Hypertension is a key risk factor for many adverse cardiovascular events. The sustained increase in pressure causes arterial remodeling, which results in long-term changes in the geometrical dimensions and mechanical properties of the vascular tissue. The remodeling response in experimental animal models of hypertension is often described according to the structurally determined change in lumen diameter. Depending on whether the process resulted in a decrease or increase in the diameter, remodeling is termed inward or outward, while depending on the increase, no change, or decrease in the amount of material, remodeling is hypertrophic, eutrophic, or hypotrophic [1]. Due to the multi-factorial and complex nature of remodeling, it is exceedingly difficult to evaluate the relative importance of any one factor in isolation. Predictive mathematical models based on continuum mechanics are powerful tools for studying the mechanical and remodeling response of blood vessels. So far, most theoretical studies addressed adaptive remodeling in response to sustained hypertension. An adaptive response manifests as preservation of the normotensive deformed diameter, change in residual strains and axial stretch ratio, and thickening of the arterial wall, such that the tensile wall stress and flow-induced shear stress remain at baseline values. Maladaptive remodeling could result from a variety of dysfunctional biological processes, and is characterized by the incomplete restoration of the baseline mechanical environment. This study is devoted to a theoretical simulation of some modes of maladaptive remodeling and aims to evaluate the relative importance of certain geometrical and mechanical factors in the remodeling response to hypertension.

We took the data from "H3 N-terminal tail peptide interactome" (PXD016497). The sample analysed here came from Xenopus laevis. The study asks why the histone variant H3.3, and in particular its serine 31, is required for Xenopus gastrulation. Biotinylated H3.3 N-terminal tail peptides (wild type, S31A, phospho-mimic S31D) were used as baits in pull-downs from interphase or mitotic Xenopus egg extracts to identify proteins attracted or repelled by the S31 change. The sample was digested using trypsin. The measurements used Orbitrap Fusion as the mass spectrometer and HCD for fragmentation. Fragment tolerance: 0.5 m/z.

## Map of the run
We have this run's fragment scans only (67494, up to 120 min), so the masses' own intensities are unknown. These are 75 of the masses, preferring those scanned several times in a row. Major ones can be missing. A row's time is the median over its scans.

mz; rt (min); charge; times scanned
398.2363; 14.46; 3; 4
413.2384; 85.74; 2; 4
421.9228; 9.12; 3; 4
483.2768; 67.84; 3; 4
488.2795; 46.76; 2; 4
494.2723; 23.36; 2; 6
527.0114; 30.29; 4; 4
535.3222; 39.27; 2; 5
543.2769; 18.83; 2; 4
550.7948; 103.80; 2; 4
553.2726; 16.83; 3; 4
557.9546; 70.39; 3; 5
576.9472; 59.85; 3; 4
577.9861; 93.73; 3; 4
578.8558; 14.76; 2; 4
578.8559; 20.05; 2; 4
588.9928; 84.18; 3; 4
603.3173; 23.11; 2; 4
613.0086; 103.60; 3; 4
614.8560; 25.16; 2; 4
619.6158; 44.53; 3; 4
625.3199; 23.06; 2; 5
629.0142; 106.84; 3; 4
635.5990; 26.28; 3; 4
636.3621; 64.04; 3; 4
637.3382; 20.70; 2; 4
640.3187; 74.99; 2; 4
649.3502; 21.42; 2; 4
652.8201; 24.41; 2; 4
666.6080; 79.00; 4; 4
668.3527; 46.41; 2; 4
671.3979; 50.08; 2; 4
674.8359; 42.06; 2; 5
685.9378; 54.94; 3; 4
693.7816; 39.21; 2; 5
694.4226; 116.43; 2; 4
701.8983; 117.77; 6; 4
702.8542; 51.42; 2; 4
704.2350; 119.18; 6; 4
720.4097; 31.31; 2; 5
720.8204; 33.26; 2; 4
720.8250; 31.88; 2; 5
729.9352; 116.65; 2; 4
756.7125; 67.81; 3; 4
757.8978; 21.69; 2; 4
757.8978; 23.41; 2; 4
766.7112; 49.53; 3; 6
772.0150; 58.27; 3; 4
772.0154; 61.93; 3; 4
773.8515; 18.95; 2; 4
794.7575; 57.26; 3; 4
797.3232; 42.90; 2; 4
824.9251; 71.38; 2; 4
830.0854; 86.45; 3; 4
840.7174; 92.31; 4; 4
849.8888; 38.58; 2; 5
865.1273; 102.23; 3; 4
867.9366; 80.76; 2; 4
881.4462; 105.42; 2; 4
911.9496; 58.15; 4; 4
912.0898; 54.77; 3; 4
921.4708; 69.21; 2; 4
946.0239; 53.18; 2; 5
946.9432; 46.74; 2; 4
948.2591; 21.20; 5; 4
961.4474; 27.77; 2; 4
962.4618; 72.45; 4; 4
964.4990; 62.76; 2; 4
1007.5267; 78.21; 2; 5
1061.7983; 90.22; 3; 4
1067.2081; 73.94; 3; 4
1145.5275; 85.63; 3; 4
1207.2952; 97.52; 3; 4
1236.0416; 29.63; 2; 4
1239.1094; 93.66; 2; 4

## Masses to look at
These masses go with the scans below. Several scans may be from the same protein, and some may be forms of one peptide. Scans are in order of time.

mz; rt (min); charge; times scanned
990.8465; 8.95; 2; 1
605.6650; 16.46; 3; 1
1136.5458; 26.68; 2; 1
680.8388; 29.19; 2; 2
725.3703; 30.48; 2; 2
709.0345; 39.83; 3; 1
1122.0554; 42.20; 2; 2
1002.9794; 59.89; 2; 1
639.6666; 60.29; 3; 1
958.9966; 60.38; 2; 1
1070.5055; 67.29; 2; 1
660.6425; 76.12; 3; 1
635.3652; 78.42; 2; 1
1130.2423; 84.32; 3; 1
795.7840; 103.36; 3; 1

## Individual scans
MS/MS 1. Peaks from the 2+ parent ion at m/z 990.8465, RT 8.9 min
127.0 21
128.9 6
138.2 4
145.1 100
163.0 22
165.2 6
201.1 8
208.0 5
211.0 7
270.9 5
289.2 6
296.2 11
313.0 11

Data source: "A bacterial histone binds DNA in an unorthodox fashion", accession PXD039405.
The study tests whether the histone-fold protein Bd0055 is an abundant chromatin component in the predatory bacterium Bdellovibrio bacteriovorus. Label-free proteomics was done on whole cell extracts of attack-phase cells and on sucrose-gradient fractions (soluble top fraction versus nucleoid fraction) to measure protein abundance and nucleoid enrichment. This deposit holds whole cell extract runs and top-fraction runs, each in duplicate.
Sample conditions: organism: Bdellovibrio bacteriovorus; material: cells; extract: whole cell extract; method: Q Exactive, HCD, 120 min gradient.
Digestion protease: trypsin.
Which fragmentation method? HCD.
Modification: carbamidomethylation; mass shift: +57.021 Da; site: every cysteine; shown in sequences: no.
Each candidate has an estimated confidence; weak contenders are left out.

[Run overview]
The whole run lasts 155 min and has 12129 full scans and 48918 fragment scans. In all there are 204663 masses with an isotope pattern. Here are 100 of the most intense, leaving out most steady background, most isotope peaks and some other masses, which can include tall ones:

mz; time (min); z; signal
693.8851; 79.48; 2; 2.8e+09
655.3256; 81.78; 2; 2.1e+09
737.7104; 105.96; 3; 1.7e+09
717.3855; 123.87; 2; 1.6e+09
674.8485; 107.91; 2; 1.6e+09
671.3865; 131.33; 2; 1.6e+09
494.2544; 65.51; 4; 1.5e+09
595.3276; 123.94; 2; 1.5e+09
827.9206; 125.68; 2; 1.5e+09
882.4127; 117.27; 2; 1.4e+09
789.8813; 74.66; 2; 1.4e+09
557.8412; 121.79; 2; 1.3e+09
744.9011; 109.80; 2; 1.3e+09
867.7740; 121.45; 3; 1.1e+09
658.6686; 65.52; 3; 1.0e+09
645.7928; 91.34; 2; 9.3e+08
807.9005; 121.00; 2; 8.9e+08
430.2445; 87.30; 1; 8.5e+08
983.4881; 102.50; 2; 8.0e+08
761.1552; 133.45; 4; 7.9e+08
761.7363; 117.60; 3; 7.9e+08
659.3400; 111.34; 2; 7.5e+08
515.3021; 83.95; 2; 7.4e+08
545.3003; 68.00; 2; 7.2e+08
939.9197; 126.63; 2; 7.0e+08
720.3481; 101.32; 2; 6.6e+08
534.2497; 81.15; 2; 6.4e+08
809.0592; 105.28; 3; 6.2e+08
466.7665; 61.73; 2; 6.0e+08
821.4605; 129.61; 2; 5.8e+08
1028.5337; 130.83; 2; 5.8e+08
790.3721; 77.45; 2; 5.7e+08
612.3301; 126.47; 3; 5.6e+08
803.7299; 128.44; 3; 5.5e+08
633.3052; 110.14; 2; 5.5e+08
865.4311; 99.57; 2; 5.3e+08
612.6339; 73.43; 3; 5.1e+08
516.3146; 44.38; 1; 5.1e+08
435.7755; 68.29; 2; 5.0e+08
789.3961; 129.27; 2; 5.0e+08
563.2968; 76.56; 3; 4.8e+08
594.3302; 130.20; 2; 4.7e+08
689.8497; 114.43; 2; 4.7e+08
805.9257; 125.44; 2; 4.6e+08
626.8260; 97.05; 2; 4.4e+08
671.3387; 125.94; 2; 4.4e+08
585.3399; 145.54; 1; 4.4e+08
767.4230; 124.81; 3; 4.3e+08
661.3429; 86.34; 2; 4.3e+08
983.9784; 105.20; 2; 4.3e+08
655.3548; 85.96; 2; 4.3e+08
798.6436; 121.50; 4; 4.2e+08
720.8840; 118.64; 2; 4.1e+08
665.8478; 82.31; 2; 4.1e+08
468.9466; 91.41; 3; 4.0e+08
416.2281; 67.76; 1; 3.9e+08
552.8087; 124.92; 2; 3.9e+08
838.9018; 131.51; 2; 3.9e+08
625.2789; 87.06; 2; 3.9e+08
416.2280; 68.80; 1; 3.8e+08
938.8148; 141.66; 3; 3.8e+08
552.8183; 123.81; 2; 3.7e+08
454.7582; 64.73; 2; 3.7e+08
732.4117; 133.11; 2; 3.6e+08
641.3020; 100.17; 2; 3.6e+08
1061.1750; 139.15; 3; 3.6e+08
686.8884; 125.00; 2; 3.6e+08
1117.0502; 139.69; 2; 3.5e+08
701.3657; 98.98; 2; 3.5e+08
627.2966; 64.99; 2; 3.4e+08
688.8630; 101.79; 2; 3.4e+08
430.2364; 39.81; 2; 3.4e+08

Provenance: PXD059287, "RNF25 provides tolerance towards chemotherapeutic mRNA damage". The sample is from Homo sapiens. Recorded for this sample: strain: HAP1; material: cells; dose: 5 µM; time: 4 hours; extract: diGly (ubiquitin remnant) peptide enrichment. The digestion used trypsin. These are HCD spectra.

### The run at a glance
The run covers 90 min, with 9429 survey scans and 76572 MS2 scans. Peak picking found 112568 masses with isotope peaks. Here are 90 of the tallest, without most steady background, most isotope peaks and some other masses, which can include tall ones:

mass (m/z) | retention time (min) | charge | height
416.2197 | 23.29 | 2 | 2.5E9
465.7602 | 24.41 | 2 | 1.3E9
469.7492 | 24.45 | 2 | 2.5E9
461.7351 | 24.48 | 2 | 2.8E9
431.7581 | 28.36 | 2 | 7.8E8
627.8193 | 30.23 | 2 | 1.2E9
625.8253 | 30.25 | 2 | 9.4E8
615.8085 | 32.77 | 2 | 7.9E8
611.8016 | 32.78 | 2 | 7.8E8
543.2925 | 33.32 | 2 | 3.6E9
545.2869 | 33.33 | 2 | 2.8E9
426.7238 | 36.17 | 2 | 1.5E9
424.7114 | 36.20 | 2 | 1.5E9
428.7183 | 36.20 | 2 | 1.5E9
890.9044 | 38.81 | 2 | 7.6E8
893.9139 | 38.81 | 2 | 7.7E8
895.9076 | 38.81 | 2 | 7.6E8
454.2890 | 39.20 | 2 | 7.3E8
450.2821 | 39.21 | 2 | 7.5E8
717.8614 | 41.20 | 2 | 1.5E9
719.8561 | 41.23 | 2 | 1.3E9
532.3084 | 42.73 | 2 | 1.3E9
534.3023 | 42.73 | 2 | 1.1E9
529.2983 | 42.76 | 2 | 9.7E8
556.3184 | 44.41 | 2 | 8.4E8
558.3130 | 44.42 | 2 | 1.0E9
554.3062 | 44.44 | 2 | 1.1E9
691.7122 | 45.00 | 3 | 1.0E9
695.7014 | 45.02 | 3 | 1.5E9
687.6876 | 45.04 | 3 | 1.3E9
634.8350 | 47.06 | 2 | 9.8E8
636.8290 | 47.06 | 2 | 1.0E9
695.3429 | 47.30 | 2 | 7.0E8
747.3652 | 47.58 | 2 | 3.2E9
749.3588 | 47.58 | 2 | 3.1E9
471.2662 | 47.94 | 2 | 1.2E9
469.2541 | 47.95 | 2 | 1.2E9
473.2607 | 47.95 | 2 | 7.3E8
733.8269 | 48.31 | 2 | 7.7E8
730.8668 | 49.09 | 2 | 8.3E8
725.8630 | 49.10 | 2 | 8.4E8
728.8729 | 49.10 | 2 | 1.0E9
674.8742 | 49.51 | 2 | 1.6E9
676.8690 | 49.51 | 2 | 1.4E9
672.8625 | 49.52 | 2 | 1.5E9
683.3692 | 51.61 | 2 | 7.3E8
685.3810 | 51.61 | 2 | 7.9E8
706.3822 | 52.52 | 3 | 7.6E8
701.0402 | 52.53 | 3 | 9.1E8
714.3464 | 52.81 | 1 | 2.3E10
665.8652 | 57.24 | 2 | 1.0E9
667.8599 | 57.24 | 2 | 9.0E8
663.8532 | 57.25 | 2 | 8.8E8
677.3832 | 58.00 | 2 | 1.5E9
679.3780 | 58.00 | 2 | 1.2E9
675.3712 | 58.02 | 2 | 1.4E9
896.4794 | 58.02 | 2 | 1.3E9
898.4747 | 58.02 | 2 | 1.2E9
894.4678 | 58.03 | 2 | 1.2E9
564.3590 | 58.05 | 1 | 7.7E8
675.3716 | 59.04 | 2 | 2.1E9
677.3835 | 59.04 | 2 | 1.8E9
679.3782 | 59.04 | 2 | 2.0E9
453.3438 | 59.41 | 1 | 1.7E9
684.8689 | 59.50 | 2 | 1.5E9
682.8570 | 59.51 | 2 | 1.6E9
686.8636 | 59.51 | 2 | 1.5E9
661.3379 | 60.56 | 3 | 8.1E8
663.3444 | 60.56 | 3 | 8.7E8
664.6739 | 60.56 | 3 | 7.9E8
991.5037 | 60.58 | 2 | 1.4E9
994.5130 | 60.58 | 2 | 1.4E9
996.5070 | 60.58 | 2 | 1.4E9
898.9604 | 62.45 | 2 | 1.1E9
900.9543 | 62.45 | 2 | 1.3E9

This content is only available via PDF.
You do not currently have access to this content.